Prepare to Be Ruined
Writer and Triangle House Review Editorial Director Becca Schuh on six books she can’t stop thinking about.
There was a year, sometime around 2015, when I fell in love with nearly every book I read. I’ll try and be precise: one in three? I was living in California, serving breakfast six days a week at a diner, and had little faith that I’d ever find a concrete connection to the literary world. The books I read that year were the reminder that there was a chance of another life, that if I kept working, kept focusing, it might belong to me. It was the year I read The Folded Clock, How Should a Person Be?, The Argonauts, Nobody is Ever Missing, A Little Life.
During this time, my obsession with literature was like taking shots, consistently available, easy to rally around, and with immediate, yet temporary, payoffs in the forms of energy, communion, and love. When I started working semi-professionally with books, infatuation became harder to find. It wasn't that I loved reading less, but that ecstatic element materialized rarely.
Recently, in the course of discussing the so-called state of book criticism with a friend as research for a piece I was working on, he remarked “Most books, like most things, are bad.” I think about this comment every day now, with small variations. Most books are okay. Most books are mediocre. Most books shouldn’t be held up as monoliths, because they will inevitably disappoint you. Most books are exercises. Most books aren’t love.
Now there’s something other than love that I search for, I guess it’s like what my friends used to tell me about dating: don’t be so desperate, they can see it in your eyes. Maybe if I ignore love, I’ll find something else. These books are from several eras of my life, I would not necessarily call all of them my favorites, but they all took root inside me because they gave me something that I didn’t know I was looking for. They had resonance beyond intellectual ideas; helped me discover the use of books as a way to contextualize a social universe. Most books are bad, but these books are something all their own.
TIMES SQUARE RED, TIMES SQUARE BLUE by Samuel R. Delany
My best friend in college took a class called “Queer in Public”with a professor who later also became our friend. We went to an interdisciplinary program where everything blended together, so we were able to temporarily forget that in the so-called real world, there are very blunt and enforced lines between sex, and public life, and theory, and friendship. She gave me her heavily annotated copy of Times Square Red, Times Square Blue several years after we graduated, when I needed a sense of that blending of the separate spheres of life more than ever.
In what I like to call a social ethnography, Delany recounts his experiences with non-committal contact in the public sex theaters of New York before the city eliminated their existence, and afterwards reflects on what was lost. Reading the book eighteen years after its publication is a reminder that the desire for public sex or random sex is both older than we know and has not been eradicated.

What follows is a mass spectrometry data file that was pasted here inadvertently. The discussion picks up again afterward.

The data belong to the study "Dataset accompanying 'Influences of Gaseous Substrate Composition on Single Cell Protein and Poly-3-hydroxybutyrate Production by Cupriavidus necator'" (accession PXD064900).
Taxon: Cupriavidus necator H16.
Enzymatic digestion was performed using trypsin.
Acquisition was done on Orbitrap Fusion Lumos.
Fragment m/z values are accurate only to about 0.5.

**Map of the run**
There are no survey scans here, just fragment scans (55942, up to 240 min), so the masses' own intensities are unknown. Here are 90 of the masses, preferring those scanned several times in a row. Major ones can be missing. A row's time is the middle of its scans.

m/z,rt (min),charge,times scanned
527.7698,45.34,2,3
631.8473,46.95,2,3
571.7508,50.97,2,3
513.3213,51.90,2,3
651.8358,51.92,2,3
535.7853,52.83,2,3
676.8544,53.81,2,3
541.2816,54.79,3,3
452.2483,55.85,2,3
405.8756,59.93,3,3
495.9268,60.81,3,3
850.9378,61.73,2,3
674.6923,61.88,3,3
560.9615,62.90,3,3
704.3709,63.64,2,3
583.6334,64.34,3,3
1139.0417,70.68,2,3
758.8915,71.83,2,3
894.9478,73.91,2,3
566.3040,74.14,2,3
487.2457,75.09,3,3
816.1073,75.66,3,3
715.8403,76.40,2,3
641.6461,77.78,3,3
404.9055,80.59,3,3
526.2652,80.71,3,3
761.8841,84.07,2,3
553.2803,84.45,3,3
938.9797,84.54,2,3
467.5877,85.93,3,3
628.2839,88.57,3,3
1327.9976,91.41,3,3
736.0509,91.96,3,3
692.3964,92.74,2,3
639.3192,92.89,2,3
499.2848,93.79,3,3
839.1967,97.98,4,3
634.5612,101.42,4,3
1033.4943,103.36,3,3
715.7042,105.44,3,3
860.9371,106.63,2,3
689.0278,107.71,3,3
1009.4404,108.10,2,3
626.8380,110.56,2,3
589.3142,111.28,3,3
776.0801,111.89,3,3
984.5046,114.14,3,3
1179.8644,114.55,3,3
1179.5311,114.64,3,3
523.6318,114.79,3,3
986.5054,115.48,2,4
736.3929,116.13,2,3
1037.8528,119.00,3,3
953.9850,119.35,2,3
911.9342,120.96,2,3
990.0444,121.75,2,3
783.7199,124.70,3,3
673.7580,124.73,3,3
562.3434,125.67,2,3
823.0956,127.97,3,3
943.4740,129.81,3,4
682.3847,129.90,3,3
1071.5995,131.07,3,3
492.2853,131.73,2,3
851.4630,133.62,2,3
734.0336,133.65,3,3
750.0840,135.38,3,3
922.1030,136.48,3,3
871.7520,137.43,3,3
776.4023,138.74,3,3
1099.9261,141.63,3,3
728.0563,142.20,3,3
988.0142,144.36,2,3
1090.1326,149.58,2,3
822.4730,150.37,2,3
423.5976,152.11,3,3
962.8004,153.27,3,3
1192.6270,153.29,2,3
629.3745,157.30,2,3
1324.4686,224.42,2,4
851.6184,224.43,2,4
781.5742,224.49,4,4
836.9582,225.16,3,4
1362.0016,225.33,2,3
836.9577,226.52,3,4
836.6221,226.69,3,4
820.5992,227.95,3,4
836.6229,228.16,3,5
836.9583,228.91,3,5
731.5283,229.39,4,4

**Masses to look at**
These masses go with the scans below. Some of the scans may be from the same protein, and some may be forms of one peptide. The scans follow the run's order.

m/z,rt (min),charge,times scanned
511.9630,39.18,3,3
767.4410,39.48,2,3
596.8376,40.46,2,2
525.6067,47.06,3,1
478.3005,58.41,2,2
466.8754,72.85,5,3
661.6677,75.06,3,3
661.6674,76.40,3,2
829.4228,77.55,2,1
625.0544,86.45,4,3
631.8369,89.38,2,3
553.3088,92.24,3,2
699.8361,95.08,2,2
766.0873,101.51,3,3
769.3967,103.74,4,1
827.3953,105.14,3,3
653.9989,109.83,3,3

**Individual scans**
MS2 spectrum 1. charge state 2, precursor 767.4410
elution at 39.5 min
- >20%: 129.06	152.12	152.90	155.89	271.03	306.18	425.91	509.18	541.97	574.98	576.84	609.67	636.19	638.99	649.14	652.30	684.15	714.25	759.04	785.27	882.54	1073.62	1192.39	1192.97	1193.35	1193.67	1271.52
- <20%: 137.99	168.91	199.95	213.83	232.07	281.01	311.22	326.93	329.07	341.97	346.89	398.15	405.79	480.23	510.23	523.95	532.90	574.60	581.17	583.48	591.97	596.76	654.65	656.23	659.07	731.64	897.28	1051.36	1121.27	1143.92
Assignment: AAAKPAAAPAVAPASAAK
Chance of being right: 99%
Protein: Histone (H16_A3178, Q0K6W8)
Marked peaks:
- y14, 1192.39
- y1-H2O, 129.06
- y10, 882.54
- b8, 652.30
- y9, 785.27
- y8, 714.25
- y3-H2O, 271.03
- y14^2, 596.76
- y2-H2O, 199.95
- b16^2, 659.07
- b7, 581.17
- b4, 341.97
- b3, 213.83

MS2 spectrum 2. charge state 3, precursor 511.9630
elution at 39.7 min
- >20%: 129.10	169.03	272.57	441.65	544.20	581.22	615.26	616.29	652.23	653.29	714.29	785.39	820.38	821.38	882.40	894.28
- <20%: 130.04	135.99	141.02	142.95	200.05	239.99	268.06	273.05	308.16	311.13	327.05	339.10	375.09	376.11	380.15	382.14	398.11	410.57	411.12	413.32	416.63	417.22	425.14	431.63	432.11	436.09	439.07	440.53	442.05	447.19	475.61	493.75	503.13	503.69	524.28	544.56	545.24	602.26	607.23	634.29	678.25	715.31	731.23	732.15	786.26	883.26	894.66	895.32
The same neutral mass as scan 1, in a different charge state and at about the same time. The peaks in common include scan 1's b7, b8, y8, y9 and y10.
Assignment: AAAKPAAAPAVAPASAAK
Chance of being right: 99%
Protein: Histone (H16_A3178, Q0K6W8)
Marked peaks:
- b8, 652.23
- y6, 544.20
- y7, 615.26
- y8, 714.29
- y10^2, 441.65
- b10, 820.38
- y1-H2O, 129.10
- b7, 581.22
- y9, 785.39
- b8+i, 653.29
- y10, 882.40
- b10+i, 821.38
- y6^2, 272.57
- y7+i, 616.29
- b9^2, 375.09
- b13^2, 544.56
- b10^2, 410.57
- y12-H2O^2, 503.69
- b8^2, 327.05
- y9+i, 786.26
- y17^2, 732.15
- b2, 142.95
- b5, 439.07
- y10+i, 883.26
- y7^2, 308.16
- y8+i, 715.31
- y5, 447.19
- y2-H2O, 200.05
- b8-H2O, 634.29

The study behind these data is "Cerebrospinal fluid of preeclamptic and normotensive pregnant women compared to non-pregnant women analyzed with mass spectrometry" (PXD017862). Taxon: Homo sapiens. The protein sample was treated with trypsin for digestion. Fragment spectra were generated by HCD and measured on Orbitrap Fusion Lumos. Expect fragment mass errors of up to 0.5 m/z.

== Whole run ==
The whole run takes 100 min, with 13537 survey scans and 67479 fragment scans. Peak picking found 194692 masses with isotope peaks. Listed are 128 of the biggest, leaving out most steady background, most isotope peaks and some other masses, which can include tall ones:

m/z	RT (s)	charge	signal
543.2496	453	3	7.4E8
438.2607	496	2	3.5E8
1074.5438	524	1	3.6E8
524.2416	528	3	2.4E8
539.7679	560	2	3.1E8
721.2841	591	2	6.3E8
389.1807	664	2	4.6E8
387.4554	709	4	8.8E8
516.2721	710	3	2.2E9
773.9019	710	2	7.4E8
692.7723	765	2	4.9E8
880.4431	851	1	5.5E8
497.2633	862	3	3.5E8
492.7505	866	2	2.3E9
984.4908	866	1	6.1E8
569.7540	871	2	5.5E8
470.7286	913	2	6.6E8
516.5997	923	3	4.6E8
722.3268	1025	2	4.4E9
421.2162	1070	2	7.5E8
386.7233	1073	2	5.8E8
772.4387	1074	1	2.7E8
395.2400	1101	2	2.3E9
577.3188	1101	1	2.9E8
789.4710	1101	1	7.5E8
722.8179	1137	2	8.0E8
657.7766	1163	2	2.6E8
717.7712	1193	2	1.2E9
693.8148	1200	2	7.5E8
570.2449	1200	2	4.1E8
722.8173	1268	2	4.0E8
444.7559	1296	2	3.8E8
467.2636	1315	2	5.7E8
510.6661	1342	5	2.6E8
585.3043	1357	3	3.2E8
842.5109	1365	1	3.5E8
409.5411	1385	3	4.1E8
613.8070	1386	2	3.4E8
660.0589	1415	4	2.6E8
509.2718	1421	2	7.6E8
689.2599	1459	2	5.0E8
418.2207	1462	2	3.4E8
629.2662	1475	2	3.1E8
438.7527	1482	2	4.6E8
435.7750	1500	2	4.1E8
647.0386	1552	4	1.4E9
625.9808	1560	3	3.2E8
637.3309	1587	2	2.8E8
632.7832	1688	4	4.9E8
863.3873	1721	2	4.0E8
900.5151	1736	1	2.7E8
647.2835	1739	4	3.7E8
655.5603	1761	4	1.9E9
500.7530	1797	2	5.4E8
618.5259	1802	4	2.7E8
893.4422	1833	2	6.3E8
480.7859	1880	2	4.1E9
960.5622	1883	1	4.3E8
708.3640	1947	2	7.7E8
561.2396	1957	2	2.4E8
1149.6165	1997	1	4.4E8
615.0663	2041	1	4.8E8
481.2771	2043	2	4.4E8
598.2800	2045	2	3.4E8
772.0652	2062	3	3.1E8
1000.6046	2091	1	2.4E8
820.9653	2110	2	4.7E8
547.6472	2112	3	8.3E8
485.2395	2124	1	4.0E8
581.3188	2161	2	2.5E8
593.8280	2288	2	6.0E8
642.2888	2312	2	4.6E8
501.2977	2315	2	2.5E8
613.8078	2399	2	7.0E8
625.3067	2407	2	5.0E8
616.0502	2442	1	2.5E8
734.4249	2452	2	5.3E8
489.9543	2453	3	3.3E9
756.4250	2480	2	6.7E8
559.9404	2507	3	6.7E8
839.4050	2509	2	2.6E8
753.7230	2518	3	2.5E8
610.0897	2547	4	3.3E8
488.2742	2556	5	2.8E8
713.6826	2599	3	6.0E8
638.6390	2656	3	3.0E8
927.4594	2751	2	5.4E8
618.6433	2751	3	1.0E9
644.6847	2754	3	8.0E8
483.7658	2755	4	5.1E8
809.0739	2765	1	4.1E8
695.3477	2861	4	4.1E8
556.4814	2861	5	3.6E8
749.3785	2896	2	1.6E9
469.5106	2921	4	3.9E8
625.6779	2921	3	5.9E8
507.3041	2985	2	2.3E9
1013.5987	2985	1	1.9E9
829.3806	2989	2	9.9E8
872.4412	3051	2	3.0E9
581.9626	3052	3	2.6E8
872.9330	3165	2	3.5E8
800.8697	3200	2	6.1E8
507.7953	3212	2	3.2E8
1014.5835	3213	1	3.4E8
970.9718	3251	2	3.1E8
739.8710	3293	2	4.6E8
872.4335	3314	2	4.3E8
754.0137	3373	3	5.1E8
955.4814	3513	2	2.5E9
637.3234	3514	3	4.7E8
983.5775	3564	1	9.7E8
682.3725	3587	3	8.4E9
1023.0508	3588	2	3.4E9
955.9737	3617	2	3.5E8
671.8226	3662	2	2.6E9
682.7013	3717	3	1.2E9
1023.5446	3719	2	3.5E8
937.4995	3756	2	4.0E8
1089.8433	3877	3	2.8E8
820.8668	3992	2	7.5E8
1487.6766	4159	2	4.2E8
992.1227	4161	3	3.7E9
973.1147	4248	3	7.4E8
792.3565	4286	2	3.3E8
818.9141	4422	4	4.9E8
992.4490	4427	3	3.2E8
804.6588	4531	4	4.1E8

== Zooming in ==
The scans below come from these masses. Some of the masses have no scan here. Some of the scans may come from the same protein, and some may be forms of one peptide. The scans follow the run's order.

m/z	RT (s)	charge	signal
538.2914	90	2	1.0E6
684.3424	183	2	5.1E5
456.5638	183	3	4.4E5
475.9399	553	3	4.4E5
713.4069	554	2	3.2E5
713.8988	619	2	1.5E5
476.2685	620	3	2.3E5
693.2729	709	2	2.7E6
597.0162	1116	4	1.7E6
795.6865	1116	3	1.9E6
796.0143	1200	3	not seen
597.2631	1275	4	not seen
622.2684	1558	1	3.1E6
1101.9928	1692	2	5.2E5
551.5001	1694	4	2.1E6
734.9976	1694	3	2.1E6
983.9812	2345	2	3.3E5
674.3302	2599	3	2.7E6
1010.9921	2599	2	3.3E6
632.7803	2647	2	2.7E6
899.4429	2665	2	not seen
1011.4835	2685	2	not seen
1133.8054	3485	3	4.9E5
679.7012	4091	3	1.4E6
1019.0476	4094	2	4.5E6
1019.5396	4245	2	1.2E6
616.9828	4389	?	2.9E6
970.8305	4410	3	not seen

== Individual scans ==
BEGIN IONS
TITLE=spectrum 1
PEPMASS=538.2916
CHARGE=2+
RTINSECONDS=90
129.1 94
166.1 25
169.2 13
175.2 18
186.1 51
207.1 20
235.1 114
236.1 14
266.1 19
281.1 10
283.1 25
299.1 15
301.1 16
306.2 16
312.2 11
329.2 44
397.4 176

I thought about the new dimension the work takes in the age of the internet, where our desires for random connection have manifested. Is Tinder our modern replacement for sex theatres? Is the attempt to push sex further into secrecy responsible for the high prevalence of both sex crimes and sex scandals? It’s an ode to the many different types of sex lives that people want outside of the socially accepted paradigm, a commentary on the plurality of relationships one needs to have a fulfilled life. It is a book about class, a book about contact, an anti-capitalist take on intimacy, and of course, a book about New York.
ÁGUA VIVA by Clarice Lispector
My favorite Clarice Lispector passage is actually from her Collected Stories, from the piece “Dry Sketch of Horses,” and it’s about identifying with the ‘false domestication’ of a horse. But Água Viva is the work that most reflects my dreams of what writing is capable of – it’s a book that manages to have no form and yet contain itself perfectly; it’s a book so poetic that you want to live within the scaffolding the words create.
There’s a savage and brazen core at the heart of women, at the heart of the world, and this is where Lispector lives and where she invites you throughout this short volume. It follows no traditional narrative, instead we’re led through the geometries of Lispectors mind with lines like:
“I am rudely alive.”
“Marvelous scandal: I am born.”
“And I await the orgasmic apocalypse.”
As well as such precise meditations on nature as “Can the oyster when torn from its root feel anxiety?” I’d rather read Clarice on oysters than anyone on anything else. Though she reveals little in the way of biographical details, you nevertheless believe without reservation that Lispector lived a life of secrets, of limerence, of deep communion with temporality. Near the end of the slim volume, Lispector asks: “let’s not die as a dare?” Reading this, my only thought was: please.
PREPARATION FOR THE NEXT LIFE by Atticus Lish
I spent a week last October in Italy at a workshop facilitated by Giancarlo DiTrapano and Chelsea Hodson. Giancarlo runs Tyrant Books, which published Preparation for the Next Life to landfalls of acclaim four years ago. Giancarlo, beyond being a generous and hilarious human, has a rare quality that I deeply admire and hope to one day attain: he has a specific aesthetic, precise as a laser, and the ability to curate it ingeniously. You recognize a Tyrant Book, and Preparation for the Next Life is a seminal example. Its viscerality, its raw and taut sentences, and the sense that you’re about to get wholloped in the face by the narrative to come.
When I posted on one of the social media platforms that I was reading the Preparation for the Next Life, the influx of messages was near-immediate, and the crux was this: prepare to be ruined. Seeing as I was in the midst of the melodramatic implosion of a fall fling, reading a book that would fuck me up was probably not the wisest choice, but nevertheless, I persisted.